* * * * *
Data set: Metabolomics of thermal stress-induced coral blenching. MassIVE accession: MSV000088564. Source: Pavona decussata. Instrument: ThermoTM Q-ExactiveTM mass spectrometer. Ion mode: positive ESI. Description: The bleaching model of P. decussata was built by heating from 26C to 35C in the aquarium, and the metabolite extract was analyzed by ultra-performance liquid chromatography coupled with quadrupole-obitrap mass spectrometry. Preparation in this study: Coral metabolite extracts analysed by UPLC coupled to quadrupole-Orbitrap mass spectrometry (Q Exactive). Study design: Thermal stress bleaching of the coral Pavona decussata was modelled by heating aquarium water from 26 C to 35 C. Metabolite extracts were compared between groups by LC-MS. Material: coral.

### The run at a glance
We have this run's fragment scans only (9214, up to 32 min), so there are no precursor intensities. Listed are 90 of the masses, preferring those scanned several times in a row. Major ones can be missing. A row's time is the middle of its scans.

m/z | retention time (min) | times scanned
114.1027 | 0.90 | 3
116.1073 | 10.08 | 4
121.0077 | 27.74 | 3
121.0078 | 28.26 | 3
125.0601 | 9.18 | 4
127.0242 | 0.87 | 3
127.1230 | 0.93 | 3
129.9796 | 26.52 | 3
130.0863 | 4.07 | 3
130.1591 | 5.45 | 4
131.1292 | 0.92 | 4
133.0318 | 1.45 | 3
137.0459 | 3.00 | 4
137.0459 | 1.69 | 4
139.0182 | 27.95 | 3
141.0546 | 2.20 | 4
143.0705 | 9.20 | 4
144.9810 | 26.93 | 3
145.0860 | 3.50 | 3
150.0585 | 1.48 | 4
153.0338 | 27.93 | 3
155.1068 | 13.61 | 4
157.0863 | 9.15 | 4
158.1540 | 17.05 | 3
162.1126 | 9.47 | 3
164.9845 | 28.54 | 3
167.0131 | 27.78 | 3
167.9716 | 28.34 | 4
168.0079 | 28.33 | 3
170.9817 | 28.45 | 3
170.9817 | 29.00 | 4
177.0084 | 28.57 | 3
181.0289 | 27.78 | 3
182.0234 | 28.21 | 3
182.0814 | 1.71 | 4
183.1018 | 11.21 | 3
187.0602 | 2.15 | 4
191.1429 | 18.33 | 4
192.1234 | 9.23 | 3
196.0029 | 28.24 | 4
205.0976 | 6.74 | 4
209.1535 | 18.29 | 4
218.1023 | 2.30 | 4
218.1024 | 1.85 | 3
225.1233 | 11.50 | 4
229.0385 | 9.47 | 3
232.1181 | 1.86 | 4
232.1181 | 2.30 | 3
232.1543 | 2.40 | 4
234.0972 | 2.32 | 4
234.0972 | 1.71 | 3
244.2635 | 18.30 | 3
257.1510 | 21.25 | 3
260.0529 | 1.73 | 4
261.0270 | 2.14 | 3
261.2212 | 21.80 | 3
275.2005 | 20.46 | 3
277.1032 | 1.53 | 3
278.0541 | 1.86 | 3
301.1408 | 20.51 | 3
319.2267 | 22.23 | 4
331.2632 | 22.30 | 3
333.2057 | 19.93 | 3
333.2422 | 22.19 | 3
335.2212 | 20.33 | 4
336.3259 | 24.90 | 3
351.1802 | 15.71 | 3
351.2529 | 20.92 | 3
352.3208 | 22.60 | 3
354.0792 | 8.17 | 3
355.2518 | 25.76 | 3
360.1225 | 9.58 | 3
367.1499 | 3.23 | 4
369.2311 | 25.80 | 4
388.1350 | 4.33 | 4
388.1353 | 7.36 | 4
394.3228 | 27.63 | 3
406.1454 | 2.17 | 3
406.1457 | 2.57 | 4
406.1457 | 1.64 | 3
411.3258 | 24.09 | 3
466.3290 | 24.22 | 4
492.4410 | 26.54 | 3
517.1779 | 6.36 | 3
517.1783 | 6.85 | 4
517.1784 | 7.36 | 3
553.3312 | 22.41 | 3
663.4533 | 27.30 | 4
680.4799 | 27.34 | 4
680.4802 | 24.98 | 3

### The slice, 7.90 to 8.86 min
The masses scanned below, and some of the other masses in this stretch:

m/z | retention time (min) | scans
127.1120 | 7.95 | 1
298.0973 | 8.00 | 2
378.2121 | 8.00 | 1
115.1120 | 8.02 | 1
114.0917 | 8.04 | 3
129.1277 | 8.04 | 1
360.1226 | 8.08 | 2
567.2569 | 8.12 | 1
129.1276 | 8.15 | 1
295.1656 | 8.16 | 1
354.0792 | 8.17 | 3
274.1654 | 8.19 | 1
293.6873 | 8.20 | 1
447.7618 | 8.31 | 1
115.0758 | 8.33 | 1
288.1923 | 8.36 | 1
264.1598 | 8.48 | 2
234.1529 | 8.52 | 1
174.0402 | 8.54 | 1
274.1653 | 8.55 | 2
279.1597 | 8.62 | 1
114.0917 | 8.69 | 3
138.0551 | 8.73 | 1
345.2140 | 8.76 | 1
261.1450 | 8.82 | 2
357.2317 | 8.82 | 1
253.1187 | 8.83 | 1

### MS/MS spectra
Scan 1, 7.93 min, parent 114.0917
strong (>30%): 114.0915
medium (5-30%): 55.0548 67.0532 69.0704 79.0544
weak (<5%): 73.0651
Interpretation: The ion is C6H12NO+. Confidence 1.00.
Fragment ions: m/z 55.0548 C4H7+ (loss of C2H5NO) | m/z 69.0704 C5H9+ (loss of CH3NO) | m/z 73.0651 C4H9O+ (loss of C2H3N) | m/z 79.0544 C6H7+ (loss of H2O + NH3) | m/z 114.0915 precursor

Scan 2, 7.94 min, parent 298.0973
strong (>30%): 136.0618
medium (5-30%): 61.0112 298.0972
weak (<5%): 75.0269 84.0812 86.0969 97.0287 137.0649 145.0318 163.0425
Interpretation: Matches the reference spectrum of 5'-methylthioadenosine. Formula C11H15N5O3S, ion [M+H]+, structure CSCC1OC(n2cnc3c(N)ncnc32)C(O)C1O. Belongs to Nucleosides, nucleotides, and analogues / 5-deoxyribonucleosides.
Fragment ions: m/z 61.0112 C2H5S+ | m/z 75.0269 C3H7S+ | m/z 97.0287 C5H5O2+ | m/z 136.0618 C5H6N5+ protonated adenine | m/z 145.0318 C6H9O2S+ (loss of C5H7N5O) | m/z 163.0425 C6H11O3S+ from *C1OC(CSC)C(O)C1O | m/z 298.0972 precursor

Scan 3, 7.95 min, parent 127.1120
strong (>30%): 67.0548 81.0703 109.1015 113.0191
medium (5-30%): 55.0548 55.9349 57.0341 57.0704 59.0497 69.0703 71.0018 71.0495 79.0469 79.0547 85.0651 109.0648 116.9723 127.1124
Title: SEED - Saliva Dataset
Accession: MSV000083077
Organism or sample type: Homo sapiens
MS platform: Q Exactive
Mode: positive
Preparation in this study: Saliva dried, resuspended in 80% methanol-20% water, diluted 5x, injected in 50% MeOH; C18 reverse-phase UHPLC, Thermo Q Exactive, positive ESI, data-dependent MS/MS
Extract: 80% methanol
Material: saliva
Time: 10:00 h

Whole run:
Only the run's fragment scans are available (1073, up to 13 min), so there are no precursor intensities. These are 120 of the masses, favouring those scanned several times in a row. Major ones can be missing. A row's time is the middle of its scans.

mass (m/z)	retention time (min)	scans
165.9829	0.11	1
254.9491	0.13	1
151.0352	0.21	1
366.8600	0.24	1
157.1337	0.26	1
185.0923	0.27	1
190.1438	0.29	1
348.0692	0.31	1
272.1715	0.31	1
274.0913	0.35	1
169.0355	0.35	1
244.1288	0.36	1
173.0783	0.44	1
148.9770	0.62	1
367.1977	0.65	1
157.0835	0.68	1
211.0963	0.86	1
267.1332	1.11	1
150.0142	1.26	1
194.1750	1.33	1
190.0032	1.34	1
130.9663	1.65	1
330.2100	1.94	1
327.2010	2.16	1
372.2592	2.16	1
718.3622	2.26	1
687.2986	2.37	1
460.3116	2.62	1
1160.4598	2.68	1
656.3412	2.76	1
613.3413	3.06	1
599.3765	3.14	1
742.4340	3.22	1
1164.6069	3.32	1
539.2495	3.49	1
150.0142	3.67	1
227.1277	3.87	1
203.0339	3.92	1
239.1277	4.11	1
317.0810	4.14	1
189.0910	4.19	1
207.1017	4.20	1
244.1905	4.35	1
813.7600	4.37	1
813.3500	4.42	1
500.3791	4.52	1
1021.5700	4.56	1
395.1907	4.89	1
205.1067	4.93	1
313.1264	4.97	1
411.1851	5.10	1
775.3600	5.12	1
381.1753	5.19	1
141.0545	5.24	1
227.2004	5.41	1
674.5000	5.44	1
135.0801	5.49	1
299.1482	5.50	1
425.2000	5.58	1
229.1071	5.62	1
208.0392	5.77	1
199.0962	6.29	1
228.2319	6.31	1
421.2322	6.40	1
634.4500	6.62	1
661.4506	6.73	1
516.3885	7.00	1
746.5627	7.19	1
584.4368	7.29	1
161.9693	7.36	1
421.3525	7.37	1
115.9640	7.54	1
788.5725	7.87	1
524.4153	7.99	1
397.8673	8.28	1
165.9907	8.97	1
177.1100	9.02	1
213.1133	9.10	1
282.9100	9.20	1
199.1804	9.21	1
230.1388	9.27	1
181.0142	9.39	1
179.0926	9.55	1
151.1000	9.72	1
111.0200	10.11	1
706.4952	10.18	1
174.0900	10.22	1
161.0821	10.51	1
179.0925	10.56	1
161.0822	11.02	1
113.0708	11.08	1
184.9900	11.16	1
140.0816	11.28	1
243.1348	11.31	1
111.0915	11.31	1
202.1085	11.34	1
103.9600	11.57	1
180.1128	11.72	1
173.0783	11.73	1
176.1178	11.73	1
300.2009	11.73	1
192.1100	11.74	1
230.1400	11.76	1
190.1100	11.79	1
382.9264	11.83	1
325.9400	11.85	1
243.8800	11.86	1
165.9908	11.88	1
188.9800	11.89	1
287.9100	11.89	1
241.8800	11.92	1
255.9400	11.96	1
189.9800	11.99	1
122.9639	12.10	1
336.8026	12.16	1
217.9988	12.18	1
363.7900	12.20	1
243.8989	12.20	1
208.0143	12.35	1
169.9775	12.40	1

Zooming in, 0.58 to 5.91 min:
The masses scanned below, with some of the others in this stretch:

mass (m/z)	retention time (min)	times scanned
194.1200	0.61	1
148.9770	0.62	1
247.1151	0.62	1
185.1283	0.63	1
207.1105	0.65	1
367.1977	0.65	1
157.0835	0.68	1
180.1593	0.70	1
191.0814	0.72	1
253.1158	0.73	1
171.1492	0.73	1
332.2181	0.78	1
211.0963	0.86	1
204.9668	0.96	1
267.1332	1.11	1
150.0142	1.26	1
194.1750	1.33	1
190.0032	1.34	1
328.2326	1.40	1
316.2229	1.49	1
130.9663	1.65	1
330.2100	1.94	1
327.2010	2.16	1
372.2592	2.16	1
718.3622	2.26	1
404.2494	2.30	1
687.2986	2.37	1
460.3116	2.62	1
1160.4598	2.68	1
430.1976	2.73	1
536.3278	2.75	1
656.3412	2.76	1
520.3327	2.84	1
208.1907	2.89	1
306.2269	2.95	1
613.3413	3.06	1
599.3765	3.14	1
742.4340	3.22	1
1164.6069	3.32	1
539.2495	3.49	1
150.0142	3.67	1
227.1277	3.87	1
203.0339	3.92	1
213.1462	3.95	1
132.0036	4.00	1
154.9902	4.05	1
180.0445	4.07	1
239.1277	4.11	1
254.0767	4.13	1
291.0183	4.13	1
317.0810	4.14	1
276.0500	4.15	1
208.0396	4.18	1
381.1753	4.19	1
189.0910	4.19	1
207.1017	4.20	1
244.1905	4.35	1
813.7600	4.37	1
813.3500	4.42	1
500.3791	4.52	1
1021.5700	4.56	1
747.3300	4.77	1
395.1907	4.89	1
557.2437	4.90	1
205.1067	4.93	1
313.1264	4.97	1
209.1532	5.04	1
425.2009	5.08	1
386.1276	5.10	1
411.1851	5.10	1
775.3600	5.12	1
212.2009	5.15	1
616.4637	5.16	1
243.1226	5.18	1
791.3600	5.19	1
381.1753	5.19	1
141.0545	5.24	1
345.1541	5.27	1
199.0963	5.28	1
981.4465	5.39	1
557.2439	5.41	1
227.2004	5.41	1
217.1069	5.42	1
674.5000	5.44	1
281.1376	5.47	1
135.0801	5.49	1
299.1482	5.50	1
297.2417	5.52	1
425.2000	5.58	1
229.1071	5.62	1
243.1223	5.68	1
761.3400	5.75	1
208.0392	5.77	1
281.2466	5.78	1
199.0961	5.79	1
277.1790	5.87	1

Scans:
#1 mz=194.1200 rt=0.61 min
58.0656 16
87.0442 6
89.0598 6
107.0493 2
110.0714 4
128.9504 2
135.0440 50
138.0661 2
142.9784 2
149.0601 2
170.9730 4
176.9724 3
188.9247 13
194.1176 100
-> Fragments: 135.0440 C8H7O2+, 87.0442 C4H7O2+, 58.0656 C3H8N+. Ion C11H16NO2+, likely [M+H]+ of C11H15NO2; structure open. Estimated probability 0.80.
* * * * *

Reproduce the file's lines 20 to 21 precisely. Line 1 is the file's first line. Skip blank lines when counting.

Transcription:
141.0546 | 2.20 | 4
143.0705 | 9.20 | 4